FeaturesDoes caffeine dependency negatively affect college students?

Does caffeine dependency negatively affect college students?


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Caffeine is the lifeblood of the college experience for many Southern Miss students, fueling everything from early morning classes to late-night study sessions. But when does this pleasant pick-me-up become a cause for concern for college students looking to meet societal expectations?  

According to the Journal of Caffeine Research, a 2013 study on caffeine use disorder by Roland Griffiths, John Hughes, Laura Juliano and Steven Meredith concluded caffeine is the most widely used drug in the world.  

“More than 90% of adults use it regularly,” the researchers wrote in the study. “And, among them, average consumption is more than 200 mg of caffeine per day — more caffeine than is contained in two six-ounce cups of coffee or five 12-ounce cans of soft drinks.”  

Despite belonging to the psychoactive stimulant family of drugs, which includes methamphetamine, cocaine and nicotine, caffeine is rarely discussed with the same emphasis  

regarding addiction.  

As a result, this legal stimulant has become accepted as a social norm for generations of Americans. Pulling an all-nighter with pots of coffee bubbling in the background is often considered a rite of passage for many students.  

University of Southern Mississippi freshman Hannah Fritz, a library science major, has noticed the impact of her classmates’ caffeine dependency. She believes college students feel pressured to sacrifice sleep and mental health in order to balance their school, work and social lives.  

“We’re young adults,” Fritz said. “We’re still very social, and we still are not entirely in a  

routine that allows us to take care of ourselves, and our school, and our friends.”  

Junior Tori Ricks, a social work major, recognized the casual acceptance of caffeine as an issue for most students.  

“I think that there’s a caffeine problem everywhere, especially in this generation of college students,” Ricks said.  

However, another Southern Miss first-year student, Wiio Meinheit, does not see a connection between caffeine and unhealthy behaviors in her classmates. She studies healthcare marketing.  

“Most of the people I know who drink coffee have pretty good control over how much they should drink and how much they need. I haven’t really seen a problem with it,” Meinheit said.  

Michael Madson, a Southern Miss Professor of Psychology, said caffeine affects sleep regulation, blood vessels dilation and the central and peripheral nervous systems. The effects generate a feeling of alertness and concentration that mask the feelings of drowsiness.  

“It doesn’t take long to develop a dependency on caffeine,” Madson said. “But if it’s done in moderation and it’s not having a negative effect on your life in any way, it’s not the worst thing in the world.”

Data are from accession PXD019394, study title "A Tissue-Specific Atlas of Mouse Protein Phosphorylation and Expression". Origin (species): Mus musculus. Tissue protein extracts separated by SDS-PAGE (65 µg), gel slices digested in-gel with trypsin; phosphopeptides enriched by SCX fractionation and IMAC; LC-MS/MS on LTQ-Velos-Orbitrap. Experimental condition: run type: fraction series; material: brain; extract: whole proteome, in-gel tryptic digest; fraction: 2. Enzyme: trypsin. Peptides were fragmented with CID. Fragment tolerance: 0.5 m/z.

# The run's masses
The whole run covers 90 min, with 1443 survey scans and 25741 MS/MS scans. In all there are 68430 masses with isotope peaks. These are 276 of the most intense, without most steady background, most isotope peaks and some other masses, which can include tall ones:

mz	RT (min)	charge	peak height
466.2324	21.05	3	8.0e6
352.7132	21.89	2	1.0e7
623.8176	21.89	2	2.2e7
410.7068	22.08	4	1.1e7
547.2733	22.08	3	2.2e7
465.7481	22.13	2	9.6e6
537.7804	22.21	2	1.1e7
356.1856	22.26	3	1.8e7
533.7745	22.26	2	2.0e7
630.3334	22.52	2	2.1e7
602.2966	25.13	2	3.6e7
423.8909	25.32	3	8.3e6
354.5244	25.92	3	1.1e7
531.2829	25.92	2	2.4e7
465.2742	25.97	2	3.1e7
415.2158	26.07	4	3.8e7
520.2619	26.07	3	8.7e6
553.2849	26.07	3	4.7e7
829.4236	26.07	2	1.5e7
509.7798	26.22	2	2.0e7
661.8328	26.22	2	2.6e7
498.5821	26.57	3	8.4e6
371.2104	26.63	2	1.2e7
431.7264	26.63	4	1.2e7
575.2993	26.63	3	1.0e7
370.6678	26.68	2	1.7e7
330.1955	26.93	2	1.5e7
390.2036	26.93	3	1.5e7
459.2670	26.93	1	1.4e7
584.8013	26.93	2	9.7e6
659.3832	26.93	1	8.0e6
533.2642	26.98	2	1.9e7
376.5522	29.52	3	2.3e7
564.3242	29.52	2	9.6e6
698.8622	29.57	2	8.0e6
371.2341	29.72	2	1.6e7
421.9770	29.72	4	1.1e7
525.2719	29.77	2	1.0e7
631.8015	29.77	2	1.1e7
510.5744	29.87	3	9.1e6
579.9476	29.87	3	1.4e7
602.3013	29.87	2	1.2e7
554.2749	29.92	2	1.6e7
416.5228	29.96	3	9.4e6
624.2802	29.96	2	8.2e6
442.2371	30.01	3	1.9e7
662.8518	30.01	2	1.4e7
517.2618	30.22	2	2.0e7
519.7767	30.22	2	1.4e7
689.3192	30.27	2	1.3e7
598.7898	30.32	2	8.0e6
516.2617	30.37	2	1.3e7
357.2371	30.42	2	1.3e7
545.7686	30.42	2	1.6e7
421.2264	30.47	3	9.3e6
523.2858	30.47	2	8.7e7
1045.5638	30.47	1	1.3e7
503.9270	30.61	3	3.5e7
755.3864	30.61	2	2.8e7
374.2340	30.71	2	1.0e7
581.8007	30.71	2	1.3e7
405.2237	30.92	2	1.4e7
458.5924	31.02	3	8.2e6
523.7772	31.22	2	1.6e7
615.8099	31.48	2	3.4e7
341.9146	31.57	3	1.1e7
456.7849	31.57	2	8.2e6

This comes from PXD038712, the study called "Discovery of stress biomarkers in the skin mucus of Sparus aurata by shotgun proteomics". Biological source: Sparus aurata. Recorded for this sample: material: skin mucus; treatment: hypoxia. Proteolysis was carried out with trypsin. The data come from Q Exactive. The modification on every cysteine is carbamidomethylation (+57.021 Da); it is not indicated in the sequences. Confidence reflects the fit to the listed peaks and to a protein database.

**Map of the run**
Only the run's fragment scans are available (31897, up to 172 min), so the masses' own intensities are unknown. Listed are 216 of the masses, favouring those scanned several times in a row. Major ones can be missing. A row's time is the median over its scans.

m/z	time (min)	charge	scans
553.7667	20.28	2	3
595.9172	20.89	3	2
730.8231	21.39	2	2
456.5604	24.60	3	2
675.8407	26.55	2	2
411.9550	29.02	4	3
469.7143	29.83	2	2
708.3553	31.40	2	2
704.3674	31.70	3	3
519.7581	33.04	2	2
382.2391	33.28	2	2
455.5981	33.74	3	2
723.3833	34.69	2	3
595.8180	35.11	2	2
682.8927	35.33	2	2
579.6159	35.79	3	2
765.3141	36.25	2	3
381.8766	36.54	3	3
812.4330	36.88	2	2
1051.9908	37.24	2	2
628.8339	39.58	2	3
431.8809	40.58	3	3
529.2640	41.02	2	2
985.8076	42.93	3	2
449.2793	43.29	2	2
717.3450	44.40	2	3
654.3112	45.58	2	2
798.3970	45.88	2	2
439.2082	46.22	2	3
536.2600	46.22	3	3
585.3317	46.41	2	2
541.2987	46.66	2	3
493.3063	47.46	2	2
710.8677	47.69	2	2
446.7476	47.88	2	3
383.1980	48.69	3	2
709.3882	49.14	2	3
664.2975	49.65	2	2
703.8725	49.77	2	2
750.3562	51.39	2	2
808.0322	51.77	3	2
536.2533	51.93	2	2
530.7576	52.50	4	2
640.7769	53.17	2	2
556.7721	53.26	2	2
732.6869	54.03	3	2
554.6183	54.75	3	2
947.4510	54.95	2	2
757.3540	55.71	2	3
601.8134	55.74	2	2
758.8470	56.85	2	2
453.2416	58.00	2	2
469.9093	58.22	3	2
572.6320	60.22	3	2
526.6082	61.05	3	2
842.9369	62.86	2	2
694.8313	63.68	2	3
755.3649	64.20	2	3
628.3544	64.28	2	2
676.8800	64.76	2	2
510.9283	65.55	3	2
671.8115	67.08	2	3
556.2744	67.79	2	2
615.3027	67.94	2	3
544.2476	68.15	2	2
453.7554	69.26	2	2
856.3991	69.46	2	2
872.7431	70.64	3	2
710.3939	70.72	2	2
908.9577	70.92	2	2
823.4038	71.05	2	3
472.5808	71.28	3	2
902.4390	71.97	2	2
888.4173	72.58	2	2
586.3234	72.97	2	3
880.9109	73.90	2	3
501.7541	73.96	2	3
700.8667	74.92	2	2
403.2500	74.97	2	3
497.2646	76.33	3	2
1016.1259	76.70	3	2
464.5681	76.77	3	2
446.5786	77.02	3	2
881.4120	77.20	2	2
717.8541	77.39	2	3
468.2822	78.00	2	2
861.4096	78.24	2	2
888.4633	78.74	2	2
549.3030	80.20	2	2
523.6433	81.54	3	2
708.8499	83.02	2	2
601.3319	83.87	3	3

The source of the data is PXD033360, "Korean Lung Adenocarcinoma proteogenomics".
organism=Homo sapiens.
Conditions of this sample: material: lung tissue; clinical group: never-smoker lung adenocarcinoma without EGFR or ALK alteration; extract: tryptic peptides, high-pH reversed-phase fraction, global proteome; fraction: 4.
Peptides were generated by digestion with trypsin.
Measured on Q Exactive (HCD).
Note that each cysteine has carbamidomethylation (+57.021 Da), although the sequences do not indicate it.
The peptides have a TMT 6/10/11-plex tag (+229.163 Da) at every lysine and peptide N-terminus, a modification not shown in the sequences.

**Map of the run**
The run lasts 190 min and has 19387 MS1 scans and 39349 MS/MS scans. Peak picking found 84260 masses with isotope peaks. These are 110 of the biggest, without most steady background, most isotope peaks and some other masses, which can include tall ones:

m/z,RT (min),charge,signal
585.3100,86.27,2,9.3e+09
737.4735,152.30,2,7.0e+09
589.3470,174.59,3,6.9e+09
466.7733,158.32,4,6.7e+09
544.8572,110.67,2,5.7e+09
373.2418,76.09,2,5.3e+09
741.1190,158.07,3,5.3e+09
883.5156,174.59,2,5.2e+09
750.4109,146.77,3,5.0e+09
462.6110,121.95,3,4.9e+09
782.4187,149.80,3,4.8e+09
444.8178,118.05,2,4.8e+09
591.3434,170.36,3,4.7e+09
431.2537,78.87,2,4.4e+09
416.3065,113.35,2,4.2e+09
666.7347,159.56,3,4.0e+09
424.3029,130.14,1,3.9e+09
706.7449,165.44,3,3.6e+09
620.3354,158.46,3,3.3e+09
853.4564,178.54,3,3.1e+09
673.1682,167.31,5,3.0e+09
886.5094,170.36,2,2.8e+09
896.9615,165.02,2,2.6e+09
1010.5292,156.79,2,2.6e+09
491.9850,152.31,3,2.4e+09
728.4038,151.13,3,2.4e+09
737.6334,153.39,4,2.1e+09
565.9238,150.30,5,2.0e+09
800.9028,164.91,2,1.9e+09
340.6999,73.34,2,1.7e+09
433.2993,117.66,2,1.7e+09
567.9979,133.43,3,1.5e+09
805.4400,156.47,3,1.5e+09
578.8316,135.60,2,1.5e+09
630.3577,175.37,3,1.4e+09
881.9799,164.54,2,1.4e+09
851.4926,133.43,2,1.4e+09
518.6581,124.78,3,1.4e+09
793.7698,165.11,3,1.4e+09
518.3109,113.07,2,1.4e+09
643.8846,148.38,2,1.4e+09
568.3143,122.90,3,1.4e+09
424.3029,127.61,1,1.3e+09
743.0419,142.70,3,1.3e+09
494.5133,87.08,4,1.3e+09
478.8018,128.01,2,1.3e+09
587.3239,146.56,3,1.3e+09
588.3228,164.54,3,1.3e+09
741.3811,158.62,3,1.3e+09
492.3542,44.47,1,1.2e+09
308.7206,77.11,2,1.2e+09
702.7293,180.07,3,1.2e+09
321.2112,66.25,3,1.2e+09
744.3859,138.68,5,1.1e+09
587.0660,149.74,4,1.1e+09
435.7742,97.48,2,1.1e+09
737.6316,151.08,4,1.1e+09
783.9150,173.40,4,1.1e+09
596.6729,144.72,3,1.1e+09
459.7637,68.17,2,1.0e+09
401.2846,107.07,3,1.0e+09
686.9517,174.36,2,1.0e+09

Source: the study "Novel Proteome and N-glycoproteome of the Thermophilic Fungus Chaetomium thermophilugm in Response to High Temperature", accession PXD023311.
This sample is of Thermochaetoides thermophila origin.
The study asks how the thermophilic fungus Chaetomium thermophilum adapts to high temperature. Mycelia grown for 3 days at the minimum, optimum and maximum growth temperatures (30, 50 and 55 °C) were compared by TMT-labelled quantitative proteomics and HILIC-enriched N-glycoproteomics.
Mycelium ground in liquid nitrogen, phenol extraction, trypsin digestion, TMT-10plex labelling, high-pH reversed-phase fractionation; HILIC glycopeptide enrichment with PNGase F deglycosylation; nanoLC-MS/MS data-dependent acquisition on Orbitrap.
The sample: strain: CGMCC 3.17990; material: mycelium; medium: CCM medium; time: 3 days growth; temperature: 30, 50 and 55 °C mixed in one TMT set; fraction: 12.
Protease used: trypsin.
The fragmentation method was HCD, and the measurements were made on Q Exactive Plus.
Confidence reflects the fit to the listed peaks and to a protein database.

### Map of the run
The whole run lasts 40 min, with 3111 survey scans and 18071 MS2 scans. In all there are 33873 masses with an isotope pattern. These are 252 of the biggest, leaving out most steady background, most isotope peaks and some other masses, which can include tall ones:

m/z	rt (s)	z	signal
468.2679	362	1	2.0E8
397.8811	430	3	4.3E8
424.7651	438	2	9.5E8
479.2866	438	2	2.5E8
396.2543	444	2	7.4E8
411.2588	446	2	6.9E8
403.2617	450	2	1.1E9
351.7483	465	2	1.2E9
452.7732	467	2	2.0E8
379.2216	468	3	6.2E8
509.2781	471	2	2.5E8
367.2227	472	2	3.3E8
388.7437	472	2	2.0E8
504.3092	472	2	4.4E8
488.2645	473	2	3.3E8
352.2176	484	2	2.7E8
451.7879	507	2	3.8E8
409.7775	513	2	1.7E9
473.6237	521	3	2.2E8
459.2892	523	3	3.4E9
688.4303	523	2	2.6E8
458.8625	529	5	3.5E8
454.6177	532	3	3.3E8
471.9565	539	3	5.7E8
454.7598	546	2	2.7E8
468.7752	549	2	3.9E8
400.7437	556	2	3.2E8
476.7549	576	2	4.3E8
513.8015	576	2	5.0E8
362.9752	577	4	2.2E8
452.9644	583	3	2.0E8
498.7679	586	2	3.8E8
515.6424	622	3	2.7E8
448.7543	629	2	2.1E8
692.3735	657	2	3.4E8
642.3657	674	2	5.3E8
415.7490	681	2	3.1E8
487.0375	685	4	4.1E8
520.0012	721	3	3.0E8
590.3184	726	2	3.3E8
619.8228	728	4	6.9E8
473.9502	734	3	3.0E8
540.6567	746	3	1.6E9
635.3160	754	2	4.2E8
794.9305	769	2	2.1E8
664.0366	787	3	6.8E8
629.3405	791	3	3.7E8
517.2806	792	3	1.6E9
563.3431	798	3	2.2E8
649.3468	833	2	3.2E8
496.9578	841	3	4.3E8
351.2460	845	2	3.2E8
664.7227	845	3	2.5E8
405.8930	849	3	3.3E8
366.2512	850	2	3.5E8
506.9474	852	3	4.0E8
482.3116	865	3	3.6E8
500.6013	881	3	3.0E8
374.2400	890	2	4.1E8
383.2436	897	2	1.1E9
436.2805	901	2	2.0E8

When students skip their regular dose of caffeine, whether a cup of coffee or a soda, they might experience withdrawal symptoms, like headaches, fatigue, difficulty concentrating and a dampened mood. These symptoms are not necessarily an indication of problematic behavior, however.    

“To me, the bottom line is that if somebody is using it in moderation, the body might adjust to it,” he continued. “It might develop a dependency on it. But is it really causing a lot of problems for that person’s life?”  

For Ricks, the answer is yes. She believes caffeine is an issue among her peers due, in large part, to their numerous responsibilities, which cause stress and anxiety.  

“I think that a lot of people just need to stay awake,” Ricks said. “And they don’t have enough time to rest and get the rest for their mental health that they need. So, they have to [use] caffeine to live up to society’s expectations.”  

While routine caffeine drinkers depend on the drug to feel physically normal or free from the effects of withdrawals, the behavioral component of caffeine dependency is a significant concern for Madson. 

He believes that, if a student that spends five dollars every day at a coffee shop runs out of money, they may end up in a situation where they have to steal from their roommate to get another drink. At this point, caffeine would affect that person’s interpersonal relationships and ability to make sound decisions.  

While caffeine typically does not produce the extreme negative behaviors that, say, cocaine does, Madson identified three other aspects for its acceptance in our culture.  

“There’s the moral piece to it,” Madson said. “How much it’s integrated into our society and the legality. All of those things come into play there.”  

If a person wants to know the personal effects of caffeine on their life, Madson suggested one sure-fire way to figure it out.  

“They would have to see what their life is like without it,” Madson said.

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